- The Washington Times - Sunday, October 10, 2004

After Paul Bremer, the former head of the Coalition Provisional Authority in Iraq, was reported to have said that President Bush did not send enough troops there last year, John Kerry immediately sought to take full political advantage of the situation.

Mr. Kerry warned darkly that Mr. Bush “may be constitutionally unable to level with” the American public, and cited the Bremer comments as evidence that the president’s “stubbornness” prevented him from seeing the best ways to prevail in Iraq.

Mr. Bremer does not deny that, during his 13 months as administrator of the CPA in Iraq, he had tactical disagreements with other U.S. officials, including military commanders on the ground. But, as Mr. Bremer subsequently made clear, whatever the tactical differences, Mr. Bush was correct on the most important decision of all: going to war to liberate the Iraqi people from Saddam Hussein. This is in stark contrast with Mr. Kerry, who appears to have decided that the president’s decision to go to war was a mistake, but he was nonetheless right to have voted for it (at least until the next focus group results can be carefully analyzed.)

In a New York Times Op-Ed which ran Friday, Mr. Bremer: refuted Mr. Kerry and endorsed Mr. Bush’s view that Iraq is a central front in the war against terrorism, and that America’s enemies are not confined to al Qaeda and Osama bin Laden; agreed with Mr. Bush that Saddam Hussein “was a menace who needed to be removed from power”; endorsed Mr. Bush’s view that we will win the war against global terror only by staying on the offensive and confronting terrorists and state sponsors of terror; stated that the president “made a correct and courageous decision to liberate Iraq”; and said that America and the allied coalition today “are making steady progress toward” making the president’s vision of a new Iraq a reality.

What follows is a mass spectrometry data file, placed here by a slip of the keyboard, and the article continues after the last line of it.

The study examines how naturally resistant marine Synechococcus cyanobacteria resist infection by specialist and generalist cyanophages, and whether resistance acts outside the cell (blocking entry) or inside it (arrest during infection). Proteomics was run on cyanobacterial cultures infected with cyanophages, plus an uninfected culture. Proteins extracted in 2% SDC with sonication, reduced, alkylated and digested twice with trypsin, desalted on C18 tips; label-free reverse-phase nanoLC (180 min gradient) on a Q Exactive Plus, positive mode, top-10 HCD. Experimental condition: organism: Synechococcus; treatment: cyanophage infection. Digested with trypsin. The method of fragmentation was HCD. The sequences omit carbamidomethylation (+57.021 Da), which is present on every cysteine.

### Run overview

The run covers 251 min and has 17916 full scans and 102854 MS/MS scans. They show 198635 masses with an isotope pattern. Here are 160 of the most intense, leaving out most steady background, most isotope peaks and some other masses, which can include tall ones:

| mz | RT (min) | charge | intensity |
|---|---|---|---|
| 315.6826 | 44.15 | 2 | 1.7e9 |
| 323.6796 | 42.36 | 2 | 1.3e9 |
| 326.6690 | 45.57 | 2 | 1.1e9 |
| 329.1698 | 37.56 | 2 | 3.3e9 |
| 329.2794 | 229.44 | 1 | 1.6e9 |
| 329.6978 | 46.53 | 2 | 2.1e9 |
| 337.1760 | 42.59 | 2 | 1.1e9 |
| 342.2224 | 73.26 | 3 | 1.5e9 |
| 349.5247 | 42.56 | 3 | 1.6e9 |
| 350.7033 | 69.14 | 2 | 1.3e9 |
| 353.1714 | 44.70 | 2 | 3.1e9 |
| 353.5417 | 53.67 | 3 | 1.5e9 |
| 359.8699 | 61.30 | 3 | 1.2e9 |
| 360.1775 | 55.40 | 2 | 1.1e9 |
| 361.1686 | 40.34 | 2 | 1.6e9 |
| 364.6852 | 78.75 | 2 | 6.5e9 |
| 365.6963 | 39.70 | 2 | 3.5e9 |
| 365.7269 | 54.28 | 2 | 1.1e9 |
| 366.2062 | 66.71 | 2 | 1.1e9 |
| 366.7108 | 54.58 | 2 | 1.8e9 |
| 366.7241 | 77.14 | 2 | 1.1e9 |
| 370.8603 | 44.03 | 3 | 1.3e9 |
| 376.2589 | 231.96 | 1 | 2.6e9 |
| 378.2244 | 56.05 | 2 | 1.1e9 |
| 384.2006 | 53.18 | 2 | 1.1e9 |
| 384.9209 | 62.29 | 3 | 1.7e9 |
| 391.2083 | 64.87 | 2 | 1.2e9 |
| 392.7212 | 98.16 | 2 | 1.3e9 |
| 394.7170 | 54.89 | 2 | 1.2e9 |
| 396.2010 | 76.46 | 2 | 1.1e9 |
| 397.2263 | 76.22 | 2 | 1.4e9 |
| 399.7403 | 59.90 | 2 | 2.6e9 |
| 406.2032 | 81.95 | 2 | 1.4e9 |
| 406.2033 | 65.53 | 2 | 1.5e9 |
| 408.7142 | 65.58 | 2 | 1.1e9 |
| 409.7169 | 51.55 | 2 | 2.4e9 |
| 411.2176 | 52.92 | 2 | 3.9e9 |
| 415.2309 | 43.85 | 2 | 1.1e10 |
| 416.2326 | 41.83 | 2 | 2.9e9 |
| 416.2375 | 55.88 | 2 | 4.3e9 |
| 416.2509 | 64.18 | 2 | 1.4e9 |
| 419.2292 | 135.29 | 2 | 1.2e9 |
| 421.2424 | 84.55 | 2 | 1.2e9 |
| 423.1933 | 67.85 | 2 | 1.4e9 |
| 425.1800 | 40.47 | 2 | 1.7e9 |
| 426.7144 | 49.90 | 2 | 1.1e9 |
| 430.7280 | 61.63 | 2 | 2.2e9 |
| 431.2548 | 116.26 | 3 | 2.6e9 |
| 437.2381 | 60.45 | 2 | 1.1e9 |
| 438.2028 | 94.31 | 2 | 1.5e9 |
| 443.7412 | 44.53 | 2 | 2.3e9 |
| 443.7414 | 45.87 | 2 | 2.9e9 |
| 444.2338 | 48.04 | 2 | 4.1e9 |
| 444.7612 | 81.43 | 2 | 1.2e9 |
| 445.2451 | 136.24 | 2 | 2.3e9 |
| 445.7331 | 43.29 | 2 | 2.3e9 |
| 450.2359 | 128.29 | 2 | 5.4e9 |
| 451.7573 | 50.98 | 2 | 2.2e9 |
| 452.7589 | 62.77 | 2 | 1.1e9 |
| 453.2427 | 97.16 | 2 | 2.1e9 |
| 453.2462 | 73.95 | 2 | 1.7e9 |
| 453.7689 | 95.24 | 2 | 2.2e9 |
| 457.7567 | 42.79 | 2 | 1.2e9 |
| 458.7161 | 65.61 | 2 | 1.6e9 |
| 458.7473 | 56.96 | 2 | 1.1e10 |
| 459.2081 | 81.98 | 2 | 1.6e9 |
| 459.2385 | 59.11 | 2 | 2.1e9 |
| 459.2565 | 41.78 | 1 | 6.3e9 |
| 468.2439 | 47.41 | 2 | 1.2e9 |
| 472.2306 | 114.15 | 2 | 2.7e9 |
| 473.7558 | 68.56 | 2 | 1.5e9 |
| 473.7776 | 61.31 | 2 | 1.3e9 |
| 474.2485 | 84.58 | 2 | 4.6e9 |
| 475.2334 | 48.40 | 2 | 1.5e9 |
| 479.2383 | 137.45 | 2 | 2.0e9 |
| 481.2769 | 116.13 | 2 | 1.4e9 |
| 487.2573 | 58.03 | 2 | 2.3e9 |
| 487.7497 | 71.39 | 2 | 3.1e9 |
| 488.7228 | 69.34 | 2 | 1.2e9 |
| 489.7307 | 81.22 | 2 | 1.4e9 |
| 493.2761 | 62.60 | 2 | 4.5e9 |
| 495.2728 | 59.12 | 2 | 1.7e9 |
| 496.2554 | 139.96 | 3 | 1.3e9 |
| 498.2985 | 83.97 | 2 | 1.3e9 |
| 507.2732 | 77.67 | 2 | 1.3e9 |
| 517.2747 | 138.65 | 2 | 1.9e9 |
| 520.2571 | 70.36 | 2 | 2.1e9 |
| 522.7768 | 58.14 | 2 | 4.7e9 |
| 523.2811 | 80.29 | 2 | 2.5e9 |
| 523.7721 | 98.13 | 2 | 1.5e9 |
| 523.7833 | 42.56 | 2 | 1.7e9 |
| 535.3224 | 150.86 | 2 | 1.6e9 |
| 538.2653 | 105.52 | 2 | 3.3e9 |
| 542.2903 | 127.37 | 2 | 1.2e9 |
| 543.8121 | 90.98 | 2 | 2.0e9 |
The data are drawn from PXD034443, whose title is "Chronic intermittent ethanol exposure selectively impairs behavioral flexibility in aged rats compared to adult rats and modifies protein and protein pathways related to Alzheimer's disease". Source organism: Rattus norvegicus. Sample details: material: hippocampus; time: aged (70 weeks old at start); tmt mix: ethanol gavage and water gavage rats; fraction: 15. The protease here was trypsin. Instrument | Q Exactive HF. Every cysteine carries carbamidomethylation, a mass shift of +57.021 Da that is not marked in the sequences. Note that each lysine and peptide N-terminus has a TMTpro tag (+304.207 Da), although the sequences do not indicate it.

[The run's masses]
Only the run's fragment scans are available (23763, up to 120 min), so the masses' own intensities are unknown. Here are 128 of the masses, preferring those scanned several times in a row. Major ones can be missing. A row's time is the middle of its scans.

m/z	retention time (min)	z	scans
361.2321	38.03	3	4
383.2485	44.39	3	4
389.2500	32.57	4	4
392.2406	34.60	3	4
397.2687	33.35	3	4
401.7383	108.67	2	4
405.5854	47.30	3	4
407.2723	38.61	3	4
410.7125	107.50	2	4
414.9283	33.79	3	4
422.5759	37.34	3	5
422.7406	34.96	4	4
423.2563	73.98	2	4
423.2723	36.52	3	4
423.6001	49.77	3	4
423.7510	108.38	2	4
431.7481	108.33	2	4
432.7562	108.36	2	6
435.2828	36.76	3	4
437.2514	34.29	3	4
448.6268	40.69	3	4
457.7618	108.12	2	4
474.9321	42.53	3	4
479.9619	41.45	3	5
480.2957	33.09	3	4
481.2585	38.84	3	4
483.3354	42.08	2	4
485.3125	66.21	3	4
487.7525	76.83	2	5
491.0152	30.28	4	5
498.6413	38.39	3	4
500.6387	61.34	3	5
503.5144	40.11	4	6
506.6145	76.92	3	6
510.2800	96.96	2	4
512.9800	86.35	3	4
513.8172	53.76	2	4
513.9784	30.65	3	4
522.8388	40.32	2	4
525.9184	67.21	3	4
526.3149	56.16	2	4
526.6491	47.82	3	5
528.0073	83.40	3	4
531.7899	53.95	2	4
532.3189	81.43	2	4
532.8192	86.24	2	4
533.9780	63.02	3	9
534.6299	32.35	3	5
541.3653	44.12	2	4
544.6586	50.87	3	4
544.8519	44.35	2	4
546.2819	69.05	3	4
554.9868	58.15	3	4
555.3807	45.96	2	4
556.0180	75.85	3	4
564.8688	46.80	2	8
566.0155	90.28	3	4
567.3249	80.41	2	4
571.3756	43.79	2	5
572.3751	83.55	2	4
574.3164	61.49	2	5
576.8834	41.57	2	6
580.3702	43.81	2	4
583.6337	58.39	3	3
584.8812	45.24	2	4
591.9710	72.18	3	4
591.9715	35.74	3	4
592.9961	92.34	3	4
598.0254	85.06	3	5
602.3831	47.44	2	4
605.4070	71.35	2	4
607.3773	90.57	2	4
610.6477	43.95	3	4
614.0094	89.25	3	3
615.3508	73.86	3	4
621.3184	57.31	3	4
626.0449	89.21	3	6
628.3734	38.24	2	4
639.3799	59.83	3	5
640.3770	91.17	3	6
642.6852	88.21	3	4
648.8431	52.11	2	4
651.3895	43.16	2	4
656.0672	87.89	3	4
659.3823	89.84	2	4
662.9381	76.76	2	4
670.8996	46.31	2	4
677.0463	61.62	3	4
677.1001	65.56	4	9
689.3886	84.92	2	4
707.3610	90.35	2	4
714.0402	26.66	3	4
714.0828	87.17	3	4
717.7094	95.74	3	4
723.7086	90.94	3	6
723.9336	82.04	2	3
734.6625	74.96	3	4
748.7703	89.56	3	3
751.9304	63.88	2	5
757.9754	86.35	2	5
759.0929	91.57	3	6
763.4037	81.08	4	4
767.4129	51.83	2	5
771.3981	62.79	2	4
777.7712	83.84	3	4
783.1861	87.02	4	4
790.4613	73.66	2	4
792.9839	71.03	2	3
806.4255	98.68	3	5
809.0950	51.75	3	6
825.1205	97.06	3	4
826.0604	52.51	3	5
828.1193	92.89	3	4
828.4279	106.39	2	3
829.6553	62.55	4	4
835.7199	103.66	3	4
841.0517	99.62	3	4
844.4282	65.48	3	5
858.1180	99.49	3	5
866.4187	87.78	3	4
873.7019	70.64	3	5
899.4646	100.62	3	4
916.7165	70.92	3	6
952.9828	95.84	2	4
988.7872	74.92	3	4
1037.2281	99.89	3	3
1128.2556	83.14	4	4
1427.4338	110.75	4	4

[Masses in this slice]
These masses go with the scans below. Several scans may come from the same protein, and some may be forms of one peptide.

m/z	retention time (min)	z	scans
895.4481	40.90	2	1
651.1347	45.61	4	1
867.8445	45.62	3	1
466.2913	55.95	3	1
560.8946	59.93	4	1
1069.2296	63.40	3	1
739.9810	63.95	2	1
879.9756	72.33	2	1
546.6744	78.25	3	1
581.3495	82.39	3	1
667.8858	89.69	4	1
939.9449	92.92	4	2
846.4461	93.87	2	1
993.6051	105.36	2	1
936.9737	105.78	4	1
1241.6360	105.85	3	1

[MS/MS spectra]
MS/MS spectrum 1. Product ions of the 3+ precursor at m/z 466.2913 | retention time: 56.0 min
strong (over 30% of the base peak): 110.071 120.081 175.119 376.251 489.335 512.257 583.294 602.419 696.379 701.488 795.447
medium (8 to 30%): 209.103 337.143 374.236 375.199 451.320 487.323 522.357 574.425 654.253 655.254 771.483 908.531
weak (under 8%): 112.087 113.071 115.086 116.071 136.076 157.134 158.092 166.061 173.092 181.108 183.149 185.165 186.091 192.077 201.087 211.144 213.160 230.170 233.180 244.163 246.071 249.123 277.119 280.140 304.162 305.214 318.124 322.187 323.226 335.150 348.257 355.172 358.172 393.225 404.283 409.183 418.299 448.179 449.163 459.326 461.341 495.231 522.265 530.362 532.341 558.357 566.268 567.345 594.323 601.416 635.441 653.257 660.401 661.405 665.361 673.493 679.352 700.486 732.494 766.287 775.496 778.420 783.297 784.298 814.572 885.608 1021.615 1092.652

As for those in the media who have joined Mr. Kerry in suggesting that Mr. Bremer’s comments on troop strength indicate a repudiation of Mr. Bush’s overall handling of the fight against Islamist terror, the former CPA chief didn’t mince words: “The press has been curiously reluctant to report my constant public support for the president’s strategy in Iraq and his policies to fight terrorism.” Mr. Bremer added that in his view, “no world leader has better understood the stakes in this global war than President Bush.” By contrast, Mr. Bremer noted that Mr. Kerry was part of a small minority in Congress who voted last year to deny critically necessary funding for the allied war effort in Iraq and Afghanistan.

Mr. Kerry’s position on Iraq is simply untenable, and he knows it. That’s why he is so determined to exaggerate every small nuance he can find into a substantive critique of the president’s overall policies.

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